Thursday, June 2, 2011

Ossabaw Weekend Photo Adventure, April 28th-May1-Eric Horan

 Before heading out after the birds, like most of us I choose to walk around the deadfall and bone yard beach. Instead of singling out any one tree, I was after an image that captures natures ability to re-shape our world at will, a fact mankind has a hard time accepting.

  When we arrived Saturday morning @ Middle Beach I knew right away I wanted to do something with the Palmettos. They were so commanding, standing tall guarding over the water front. Maybe it's my photojournalism training but I  try to see things from  as many different perspectives as I can when shooting. I  first made the long lens silhouette, then with the same angle shot with a 12mm lens. Then I  turned around and shot using the same lens, using front light. Hopefully each image stands on it's own but as a collection they may be stronger, kind of a collective portrait.
 The Ossabaw Landscape: I think the South Carolina and Georgia Coast is second to none in terms of tidal marshes and raw beauty. It's hard to do it justice with a two dimensional photograph so I try to make them look less so, by using foreground elements to bring the eye into the background to give them more the feeling of depth.
Spoonbill flight
Great Egret
 Immature Black-crowned Night Heron
What could be more amazing than watching birds in flight. And what could be more challenging than trying to capture this with our cameras? Here are a few of my successes, the egret and the heron @ Middleplace and the Spoonbills, to everyone's surprise, at the Willows.

 Walking back into the maritime forest behind Middle Beach I was struck by the dense tangle of the trees, vines and Spanish Moss, almost fairy-tale like. The  challenge is to make sense of it all, I attempted to single out points of focus, something for the viewers eye to settle on and  not just be caught up in the tangled knot of it all.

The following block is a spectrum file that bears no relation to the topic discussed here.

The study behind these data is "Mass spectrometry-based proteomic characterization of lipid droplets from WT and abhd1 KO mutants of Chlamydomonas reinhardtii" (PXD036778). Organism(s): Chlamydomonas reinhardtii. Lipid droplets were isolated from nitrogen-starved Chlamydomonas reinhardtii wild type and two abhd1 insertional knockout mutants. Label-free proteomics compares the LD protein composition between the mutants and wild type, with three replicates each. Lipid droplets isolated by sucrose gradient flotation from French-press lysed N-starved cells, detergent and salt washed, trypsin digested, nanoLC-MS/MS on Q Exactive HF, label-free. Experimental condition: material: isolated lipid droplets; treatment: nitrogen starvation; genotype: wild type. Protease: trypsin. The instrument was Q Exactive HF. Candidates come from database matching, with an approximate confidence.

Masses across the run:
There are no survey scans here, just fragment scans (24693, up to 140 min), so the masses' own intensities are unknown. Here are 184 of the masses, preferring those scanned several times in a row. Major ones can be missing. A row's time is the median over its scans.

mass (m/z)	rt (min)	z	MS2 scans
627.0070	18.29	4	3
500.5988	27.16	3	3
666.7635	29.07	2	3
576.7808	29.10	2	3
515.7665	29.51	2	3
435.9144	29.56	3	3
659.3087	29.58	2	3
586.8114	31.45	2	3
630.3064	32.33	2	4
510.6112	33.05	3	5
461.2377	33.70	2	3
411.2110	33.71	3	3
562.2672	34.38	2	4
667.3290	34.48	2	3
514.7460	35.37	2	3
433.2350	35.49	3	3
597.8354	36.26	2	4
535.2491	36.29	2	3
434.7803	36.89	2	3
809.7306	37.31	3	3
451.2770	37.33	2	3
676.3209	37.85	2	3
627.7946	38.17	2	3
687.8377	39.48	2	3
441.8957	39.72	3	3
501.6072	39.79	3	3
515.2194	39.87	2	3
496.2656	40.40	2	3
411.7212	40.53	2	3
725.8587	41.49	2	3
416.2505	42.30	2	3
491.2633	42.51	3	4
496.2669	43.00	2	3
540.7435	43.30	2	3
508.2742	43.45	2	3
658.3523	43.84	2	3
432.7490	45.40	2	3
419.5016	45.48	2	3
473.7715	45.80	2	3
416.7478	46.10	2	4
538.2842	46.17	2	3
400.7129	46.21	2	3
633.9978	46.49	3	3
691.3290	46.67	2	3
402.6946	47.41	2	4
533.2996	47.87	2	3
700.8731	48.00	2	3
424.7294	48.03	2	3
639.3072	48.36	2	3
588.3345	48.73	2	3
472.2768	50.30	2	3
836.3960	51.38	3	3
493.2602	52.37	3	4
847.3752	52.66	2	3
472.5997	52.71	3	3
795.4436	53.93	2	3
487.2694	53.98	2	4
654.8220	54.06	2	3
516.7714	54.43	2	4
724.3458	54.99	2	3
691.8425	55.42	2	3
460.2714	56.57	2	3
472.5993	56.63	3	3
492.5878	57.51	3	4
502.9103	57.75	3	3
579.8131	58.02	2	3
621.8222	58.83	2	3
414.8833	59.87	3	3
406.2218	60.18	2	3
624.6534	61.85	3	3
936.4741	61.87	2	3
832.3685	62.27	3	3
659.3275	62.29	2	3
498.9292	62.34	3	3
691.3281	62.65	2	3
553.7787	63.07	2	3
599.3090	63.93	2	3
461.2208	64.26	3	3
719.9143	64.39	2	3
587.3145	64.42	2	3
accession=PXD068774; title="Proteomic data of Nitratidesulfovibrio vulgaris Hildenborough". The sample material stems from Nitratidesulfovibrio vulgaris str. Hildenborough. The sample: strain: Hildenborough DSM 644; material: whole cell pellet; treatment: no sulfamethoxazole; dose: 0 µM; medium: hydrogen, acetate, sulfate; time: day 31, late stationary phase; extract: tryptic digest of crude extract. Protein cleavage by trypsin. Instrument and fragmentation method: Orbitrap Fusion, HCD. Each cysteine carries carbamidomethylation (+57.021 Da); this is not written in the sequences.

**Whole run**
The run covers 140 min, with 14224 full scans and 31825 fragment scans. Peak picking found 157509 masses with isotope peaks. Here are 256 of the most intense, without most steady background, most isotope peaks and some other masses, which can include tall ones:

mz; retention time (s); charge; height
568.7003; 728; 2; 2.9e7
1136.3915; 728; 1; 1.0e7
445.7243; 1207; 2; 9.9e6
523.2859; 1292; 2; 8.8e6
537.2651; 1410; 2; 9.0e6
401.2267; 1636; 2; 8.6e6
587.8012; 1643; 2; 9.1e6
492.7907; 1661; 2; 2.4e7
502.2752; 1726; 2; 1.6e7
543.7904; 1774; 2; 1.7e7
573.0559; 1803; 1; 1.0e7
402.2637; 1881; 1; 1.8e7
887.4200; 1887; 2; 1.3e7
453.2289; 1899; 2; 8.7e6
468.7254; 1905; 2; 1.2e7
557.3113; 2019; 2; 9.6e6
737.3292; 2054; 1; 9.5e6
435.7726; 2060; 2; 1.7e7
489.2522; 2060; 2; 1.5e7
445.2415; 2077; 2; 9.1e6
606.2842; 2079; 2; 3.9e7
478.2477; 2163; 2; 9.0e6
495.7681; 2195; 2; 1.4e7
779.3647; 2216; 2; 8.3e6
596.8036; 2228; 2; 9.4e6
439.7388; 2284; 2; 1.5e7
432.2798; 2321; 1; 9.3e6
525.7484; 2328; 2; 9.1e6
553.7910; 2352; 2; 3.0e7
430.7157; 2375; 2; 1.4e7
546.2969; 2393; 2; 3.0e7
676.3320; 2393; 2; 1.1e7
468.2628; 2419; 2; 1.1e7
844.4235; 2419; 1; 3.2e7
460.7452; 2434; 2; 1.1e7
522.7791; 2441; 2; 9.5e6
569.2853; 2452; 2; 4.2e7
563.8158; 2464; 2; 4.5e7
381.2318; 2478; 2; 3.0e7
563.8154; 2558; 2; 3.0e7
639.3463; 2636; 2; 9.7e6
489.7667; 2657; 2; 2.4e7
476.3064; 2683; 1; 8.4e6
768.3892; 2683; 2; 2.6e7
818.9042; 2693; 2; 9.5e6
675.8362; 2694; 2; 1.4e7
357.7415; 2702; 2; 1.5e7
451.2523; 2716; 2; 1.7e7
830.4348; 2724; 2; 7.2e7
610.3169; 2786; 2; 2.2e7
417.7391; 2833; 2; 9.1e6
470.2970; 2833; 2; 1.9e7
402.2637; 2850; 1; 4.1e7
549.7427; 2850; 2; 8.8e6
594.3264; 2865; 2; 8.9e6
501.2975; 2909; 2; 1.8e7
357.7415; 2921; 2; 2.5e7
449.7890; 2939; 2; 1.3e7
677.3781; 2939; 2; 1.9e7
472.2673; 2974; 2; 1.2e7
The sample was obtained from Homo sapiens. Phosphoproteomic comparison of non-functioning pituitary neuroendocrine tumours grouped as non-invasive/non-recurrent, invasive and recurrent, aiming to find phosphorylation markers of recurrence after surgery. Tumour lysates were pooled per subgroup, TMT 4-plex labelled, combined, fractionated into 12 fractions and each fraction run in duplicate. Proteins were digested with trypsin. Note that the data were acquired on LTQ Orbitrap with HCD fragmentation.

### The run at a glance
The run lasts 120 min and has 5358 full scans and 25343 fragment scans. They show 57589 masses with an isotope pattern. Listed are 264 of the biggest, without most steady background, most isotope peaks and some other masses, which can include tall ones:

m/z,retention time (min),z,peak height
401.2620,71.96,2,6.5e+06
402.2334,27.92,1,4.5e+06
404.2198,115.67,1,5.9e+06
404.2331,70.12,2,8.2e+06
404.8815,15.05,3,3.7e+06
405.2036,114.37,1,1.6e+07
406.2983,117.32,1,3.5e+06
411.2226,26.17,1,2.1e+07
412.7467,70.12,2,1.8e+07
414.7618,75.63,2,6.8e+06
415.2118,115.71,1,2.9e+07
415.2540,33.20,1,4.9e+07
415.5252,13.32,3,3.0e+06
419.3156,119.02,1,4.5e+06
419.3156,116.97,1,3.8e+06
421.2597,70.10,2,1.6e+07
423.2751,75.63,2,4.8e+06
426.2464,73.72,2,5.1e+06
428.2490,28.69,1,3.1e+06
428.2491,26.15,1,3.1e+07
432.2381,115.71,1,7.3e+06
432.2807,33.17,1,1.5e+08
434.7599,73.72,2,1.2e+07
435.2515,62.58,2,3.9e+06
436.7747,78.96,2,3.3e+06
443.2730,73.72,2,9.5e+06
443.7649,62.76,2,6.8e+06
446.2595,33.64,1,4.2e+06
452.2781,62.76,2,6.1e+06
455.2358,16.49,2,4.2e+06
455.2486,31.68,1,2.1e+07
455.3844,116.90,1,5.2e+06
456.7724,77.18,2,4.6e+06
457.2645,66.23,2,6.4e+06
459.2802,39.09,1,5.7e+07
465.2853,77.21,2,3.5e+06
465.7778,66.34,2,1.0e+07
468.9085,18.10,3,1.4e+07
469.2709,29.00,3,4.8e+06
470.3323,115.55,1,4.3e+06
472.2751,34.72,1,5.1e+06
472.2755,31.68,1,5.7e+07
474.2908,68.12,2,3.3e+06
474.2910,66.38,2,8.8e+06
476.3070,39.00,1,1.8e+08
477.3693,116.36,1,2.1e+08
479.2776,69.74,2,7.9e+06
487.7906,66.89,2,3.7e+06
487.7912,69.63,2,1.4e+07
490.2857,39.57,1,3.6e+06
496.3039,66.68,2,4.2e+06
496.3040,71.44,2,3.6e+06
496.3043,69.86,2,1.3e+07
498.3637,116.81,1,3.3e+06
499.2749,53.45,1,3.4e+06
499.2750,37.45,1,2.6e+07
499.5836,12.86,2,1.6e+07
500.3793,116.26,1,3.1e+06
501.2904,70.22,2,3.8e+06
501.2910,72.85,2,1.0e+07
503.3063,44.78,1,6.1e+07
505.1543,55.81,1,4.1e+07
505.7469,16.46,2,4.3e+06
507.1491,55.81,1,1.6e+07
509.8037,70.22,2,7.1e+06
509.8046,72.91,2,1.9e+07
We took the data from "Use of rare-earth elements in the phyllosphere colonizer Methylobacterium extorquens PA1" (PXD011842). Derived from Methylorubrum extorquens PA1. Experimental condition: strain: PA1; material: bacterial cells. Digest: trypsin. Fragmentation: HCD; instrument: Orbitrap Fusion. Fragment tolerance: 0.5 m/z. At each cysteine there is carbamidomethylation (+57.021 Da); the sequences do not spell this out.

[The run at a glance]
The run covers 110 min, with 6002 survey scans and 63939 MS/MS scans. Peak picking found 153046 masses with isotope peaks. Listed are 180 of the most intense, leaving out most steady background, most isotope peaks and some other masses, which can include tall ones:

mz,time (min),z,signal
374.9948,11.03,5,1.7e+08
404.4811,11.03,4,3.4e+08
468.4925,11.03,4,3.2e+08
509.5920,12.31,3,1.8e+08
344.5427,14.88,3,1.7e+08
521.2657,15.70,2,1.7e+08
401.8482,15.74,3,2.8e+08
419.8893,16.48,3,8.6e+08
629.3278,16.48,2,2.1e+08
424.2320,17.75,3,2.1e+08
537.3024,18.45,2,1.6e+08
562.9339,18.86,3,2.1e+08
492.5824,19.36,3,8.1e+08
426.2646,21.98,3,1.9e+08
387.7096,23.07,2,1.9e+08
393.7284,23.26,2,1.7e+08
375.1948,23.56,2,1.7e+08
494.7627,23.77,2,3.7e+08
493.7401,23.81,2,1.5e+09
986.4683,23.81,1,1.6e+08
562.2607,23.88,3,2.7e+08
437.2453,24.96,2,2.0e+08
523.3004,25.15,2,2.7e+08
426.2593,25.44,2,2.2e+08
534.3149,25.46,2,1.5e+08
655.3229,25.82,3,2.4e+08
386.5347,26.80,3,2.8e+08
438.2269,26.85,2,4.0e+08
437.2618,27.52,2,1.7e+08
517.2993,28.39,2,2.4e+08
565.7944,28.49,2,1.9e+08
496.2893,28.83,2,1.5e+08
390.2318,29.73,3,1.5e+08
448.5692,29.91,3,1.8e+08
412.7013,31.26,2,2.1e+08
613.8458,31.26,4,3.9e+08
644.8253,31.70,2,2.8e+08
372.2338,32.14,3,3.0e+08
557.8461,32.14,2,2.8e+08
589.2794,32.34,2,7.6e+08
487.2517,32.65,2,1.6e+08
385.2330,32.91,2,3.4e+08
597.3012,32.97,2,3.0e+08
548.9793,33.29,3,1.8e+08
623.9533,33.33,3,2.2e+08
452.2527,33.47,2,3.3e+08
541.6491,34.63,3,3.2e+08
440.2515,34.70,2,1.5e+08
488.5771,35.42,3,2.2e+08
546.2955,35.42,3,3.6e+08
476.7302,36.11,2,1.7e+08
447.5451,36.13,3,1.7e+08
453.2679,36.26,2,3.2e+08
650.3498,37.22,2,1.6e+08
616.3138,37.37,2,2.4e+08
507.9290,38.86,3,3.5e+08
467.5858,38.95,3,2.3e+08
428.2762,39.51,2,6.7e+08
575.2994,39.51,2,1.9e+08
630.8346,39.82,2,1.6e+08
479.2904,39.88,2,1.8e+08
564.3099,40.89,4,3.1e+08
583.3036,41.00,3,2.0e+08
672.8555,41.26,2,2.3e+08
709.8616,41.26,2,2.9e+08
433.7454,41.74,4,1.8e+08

The Back Dunes

 Photographic Paradise: I was not the only one out there enjoying the challenge of getting some good shorebird  images. I made Michael Short part of this image. I think the image tells the story.
 Red Knot & Dunlin: Marvin & I were hoping to see the Red Knot, though it was a little early for the majority of birds to make it here from South America, their arrival always timed for the Horseshoe crabs laying their eggs at the beach. The eggs being the Knots primary food source, it is essential for them to be here after their 2,500 mile trek. Notice the Dunlins belly is just staring to turn black. Before they head north for the summer they'll look as if they just squatted down on and ink pad.
 Sand Dollar Sculpture
 Shorebird Brotherhood
Dowitcher Landing
  Brown & White
Photographing birds from a boat (3 images above): I am out on the water a few days each week, but I never really know what we'll encounter during the time we're out. Most of my trips are planned around a high tide when birds are congregating on the high ground for rest and relaxation. Because it is their resting time it is not good to pressure them too much, we can accomplish this by using long lenses from a good distance. We move slowly with a trolling motor or adrift or sometimes on anchor at a distance away and just experience the constant in and out of birds coming and going. At Ossabaw it was no different, we went on a rising high tide and were able to watch birds coming and going by trolling motor. The White Pelicans were the unexpected treat on Saturday. In Shorebird brotherhood you'll see Ring-billed Gulls, Laughing Gulls, Black Skimmers, Marbled Godwit, Willet and Short-billed Dowitchers.
 The song of the Red-winged tells me it's spring and I'm in the Lowcountry. When we saw these birds late in the day at the Willows it was an easy photo assignment. We had beautiful light, vivid colors and many choices of background to choose from. I picked my background by using camera position and lens choice; so all I had to do was compose and shoot when the bird was singing.
  It's funny to me, even though I was not treating this photo weekend as and assignment I ended up with a set of images, like the ones I  would have turned in as a travel photographer, where you are supposed to come back with "the essence of a place". To do this you really have to shoot wide and long, micro and macro. I guess it is ingrained at this point. Also shot @ Middle Beach the Sand Dollar and the back dunes.
 Synchronicity of Flight: To me, there are not many things more amazing to see than watching shorebirds flying in mass going this way and that, turning almost literally on a dime and heading 180 degrees in the other direction. Science believes it is not one bird leading the others but a group decision, some kind of mass communication. With a camera, all we can do is try to keep them framed and watch for moments when you like the mass formation or gesture : ))
 The Willows
Willet Feeding: Photographing shorebirds afoot or on your belly is fun and takes patience, some stealth and the ability to blend. By that, I mean birds need time to accept you as non-threatening and it helps if you have a small profile (stay low) and move very slowly. Long lenses are imperative for bird photography (200-600mm), this image shot with 500mm lens, the bird is about 30 feet away a quit comfortable with my presence.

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